Ordinarily, a glitzy bar-cum-restaurant-cum-nightclub like McQueen in Shoreditch isn't the kind of place you'd find me having dinner. Aimed squarely at the kind of high-spending, hard-living City geezers 'n' gals who like their spirits premium, house happy and ropes velvet, it's somewhere I've always given a wide berth, even though I used to work just round the corner.
But then a few weeks ago at a networking event (yes, people do still go to those, or at least I do; they're like LinkedIn, but with wine) I met McQueen's very charming Marketing & PR Manager who, doing what good Marketing & PR Managers do when they scent someone who writes about restaurants, invited me in to try theirs. My kind of place or not, it would have been churlish to refuse, especially when it transpired that we had a mutual friend who would make the perfect dinner date.
Not realising that the restaurant has its own entrance on Tabernacle Street, we entered through the bar which, on a Thursday night, was - as I believe the kids say these days - going off. The decor, which carries through to the restaurant, is a bit blingy but perfectly inoffensive - parquet floors, Chesterfield sofas, slate walls, gilt-framed black-and-white pictures of the venue's inspiration, the eternally-cool Steve McQueen - and succeeds in making the space feel razzy without tipping over into tacky. The louche, sexily-lit room would, my pal Nic and I agreed, be ideal for a date, perhaps with someone who wasn't publicly your partner.
The menu (as well as the a la carte there are good value express lunch and early evening set menus) is unthreatening stuff - salads, bistro classics and a few grills - at not-too-terrible prices; starters are around the £8 mark and mains, except for steaks, all under £20. We kicked off with a couple of well-made cocktails and some courgette fritters, pleasingly thick wedges in a crunchy, salty crumb.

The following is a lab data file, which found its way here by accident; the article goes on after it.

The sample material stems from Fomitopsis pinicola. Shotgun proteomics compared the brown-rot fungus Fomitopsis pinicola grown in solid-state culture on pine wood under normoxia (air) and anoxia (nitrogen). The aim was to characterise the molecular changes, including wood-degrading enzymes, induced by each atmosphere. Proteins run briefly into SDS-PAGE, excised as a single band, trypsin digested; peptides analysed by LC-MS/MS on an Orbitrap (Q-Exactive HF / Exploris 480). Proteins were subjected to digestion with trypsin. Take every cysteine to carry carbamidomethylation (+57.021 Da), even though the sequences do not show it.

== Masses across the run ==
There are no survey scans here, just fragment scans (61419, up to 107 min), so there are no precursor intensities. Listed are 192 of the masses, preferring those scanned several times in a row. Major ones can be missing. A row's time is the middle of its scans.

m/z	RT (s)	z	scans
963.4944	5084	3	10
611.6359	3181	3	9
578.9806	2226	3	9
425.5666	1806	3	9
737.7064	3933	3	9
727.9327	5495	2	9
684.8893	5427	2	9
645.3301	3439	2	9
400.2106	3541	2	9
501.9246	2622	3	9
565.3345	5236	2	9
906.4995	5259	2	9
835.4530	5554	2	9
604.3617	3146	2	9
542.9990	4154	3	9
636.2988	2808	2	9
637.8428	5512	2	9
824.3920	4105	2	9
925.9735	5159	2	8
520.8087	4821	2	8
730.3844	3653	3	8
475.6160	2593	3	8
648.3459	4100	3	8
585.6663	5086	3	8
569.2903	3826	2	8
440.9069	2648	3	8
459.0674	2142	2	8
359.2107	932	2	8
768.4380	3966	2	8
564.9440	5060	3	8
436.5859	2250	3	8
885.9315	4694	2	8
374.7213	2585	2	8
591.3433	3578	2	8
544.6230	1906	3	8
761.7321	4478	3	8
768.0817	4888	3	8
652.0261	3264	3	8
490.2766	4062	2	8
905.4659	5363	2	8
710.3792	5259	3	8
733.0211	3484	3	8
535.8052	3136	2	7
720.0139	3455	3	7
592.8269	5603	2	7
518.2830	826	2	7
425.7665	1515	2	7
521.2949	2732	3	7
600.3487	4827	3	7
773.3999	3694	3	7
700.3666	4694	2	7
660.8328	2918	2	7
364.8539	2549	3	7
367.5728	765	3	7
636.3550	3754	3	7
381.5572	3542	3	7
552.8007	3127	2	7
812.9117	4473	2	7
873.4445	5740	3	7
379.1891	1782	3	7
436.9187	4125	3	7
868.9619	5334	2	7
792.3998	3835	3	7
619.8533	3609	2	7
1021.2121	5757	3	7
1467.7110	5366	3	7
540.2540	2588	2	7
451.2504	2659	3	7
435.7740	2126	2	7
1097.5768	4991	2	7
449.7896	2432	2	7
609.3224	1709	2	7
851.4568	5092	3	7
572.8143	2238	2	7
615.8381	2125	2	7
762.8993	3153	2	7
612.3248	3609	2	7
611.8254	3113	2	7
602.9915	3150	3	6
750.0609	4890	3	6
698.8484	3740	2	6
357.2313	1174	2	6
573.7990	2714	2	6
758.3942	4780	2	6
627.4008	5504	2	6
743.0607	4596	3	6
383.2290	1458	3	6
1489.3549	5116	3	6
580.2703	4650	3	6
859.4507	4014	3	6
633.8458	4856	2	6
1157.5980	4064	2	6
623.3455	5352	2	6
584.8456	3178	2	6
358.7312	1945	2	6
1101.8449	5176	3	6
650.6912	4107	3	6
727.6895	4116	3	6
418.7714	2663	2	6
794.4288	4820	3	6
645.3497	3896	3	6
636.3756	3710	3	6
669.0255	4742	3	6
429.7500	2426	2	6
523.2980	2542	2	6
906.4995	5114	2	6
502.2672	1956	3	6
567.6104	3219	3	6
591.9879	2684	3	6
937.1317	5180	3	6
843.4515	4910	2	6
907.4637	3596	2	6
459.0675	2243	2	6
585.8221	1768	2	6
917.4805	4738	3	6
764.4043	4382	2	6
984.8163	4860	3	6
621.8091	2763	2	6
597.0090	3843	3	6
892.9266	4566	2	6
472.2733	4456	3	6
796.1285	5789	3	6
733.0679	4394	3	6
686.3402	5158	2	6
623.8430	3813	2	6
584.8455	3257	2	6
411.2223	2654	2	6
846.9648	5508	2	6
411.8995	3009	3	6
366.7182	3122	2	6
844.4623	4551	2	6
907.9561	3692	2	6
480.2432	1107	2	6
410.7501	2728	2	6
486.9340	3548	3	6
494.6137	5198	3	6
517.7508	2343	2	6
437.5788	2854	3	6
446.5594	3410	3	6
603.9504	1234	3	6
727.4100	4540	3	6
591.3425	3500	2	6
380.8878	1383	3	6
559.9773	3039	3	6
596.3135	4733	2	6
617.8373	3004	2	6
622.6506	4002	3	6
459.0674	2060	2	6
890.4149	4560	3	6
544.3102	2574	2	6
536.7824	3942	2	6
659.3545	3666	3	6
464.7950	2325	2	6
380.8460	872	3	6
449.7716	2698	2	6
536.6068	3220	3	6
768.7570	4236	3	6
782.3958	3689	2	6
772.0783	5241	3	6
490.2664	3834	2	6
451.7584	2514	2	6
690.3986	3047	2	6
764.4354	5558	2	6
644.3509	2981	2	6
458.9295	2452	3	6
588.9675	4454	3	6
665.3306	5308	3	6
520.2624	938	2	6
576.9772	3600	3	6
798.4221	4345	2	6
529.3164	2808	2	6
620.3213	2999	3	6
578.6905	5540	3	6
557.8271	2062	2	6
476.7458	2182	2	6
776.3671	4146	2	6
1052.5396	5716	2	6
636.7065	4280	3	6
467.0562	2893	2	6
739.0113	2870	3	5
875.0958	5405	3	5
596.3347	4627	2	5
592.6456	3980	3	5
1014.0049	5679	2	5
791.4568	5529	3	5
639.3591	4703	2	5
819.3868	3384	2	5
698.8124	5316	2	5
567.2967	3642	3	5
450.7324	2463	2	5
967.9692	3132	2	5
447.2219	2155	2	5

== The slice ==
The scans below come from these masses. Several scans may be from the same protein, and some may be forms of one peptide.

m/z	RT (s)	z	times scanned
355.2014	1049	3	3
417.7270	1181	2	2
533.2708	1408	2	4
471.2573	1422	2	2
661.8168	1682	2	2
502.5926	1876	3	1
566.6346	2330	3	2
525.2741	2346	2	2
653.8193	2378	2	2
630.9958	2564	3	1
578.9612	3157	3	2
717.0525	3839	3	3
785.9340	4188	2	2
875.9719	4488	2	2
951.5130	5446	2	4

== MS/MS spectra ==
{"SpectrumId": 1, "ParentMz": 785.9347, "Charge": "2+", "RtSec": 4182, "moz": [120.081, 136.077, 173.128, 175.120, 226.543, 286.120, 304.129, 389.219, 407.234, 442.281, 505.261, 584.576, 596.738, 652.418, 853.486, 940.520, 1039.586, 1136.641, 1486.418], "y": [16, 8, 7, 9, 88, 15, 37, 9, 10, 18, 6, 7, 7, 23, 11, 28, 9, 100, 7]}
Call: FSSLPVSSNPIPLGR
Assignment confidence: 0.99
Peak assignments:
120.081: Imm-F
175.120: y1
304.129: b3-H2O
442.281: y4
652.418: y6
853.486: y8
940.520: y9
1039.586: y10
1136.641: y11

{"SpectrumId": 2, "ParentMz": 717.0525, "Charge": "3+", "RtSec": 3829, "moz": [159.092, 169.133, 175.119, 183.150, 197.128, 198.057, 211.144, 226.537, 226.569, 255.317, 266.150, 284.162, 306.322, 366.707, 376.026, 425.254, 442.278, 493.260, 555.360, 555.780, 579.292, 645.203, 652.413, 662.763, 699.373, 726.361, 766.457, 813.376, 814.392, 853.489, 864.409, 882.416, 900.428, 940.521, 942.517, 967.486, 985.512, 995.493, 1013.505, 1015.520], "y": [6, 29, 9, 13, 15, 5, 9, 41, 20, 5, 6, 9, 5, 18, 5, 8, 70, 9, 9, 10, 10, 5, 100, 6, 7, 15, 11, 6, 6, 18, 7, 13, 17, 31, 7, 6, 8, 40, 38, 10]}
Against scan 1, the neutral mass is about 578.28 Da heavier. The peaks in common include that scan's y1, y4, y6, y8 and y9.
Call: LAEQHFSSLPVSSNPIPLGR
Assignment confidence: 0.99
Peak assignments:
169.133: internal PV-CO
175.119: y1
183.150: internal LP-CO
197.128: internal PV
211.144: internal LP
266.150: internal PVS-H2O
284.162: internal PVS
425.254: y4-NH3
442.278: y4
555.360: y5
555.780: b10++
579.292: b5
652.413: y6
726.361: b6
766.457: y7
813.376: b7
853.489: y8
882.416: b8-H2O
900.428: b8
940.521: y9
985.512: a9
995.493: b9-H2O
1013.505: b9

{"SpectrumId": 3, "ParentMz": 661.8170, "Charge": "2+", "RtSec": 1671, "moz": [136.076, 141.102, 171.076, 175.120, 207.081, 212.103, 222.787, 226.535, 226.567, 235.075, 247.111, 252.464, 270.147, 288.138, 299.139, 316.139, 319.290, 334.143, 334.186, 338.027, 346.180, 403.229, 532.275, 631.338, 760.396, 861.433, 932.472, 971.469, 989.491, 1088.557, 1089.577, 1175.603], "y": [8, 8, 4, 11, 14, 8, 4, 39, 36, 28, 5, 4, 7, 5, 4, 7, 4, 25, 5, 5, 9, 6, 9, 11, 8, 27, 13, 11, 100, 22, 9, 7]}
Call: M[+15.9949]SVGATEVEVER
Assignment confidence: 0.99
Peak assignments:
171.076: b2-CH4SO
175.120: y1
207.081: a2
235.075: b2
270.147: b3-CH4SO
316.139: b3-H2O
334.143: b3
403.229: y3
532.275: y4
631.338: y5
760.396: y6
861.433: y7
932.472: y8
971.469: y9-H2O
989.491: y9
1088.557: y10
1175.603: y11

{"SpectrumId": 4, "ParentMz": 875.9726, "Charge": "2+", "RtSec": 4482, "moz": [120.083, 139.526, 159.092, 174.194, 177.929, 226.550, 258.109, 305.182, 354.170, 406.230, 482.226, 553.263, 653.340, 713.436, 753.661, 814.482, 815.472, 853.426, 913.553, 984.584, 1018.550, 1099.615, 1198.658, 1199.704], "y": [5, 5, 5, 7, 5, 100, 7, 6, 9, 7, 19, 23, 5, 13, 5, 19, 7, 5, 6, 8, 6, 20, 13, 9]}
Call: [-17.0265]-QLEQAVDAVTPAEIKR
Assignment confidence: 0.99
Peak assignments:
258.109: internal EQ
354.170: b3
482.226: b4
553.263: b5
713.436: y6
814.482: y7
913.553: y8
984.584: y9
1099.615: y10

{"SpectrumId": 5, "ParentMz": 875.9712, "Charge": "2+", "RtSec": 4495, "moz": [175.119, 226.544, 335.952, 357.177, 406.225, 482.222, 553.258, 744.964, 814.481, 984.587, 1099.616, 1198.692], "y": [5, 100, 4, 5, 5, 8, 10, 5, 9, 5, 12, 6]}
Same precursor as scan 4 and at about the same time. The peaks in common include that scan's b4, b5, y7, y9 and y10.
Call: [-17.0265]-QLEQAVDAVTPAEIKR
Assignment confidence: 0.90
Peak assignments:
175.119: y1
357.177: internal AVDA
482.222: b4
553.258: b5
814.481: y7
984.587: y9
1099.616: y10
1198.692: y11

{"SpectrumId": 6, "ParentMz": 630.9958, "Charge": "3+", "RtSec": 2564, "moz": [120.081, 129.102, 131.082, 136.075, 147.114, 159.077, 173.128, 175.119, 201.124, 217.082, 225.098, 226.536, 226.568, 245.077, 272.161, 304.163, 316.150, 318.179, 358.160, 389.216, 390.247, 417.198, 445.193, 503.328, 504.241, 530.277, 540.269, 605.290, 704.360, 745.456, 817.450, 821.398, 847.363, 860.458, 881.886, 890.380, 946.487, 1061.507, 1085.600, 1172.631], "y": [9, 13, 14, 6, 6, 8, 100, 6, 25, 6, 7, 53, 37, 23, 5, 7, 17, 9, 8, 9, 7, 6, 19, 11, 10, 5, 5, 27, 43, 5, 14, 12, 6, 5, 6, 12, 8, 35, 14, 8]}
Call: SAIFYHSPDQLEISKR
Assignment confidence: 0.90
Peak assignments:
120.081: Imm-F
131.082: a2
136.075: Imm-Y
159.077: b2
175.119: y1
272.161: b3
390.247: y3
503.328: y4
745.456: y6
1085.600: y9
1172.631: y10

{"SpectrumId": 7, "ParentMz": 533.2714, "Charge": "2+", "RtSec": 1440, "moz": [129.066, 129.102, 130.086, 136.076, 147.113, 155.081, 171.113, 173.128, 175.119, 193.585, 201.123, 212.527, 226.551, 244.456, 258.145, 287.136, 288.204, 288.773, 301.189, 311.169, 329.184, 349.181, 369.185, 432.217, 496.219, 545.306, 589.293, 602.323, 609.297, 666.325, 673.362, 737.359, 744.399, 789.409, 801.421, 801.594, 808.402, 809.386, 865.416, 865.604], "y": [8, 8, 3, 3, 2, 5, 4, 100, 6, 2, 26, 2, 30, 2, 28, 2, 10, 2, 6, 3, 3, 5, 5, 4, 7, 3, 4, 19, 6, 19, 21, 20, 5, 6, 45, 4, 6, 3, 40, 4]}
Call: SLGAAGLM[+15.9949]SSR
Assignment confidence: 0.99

Nic's starter, a salad of carpaccio-thin slices of pretty candy beetroot with red apple and pepper cress in a lemon and herb dressing, was lovely to look at and fresh and clean on the palate, if a little bland. Mine, three plump, sweet scallops topped with crumblingly-crisp streaky bacon and served on a cauliflower puree given a kick with white pepper, was much livelier.
Poor Nic didn't do too well with her main course, a very ordinary veggie burger which - horrors - wasn't cooked all the way through and was served on an only-partially-defrosted bun. The dual shame of this was that, having chosen to serve such a humdrum vegetarian option in the first place, the kitchen couldn't at least do it well. They redeemed themselves with my monkfish, a good firm fillet served on soft, silky buttered leeks with smoky griddled razor clams, although it was rather heavy-handedly salted.
Desserts, fortunately, were spot on. Ginger pannacotta with honeyed madeleines was a very happy marriage of tastes and textures, while a classic hot chocolate fondant was as good an example as I've encountered anywhere. Coffee, too often an over-priced afterthought, was of a high standard, as was service which was nicely paced and unpressured with none of the forced formality or up-selling that I might have expected of such a 'see-and-be-seen' location.
All-in-all, bar that very poor veggie burger, McQueen was better than I thought it would be. My perhaps prejudiced expectation of venues like this is that they'll be more style than substance, the food and beverage offering secondary to loud music and a late licence in attracting customers; not so here. Not only did I enjoy McQueen despite it not being somewhere I'd usually go; I'd go so far as to say that I'd happily go back.
McQueen, 51-56 Tabernacle Street, London EC2A 4AA Tel: 020 7036 9229 www.mcqueen-shoreditch.co.uk
Posted by +Hugh Wright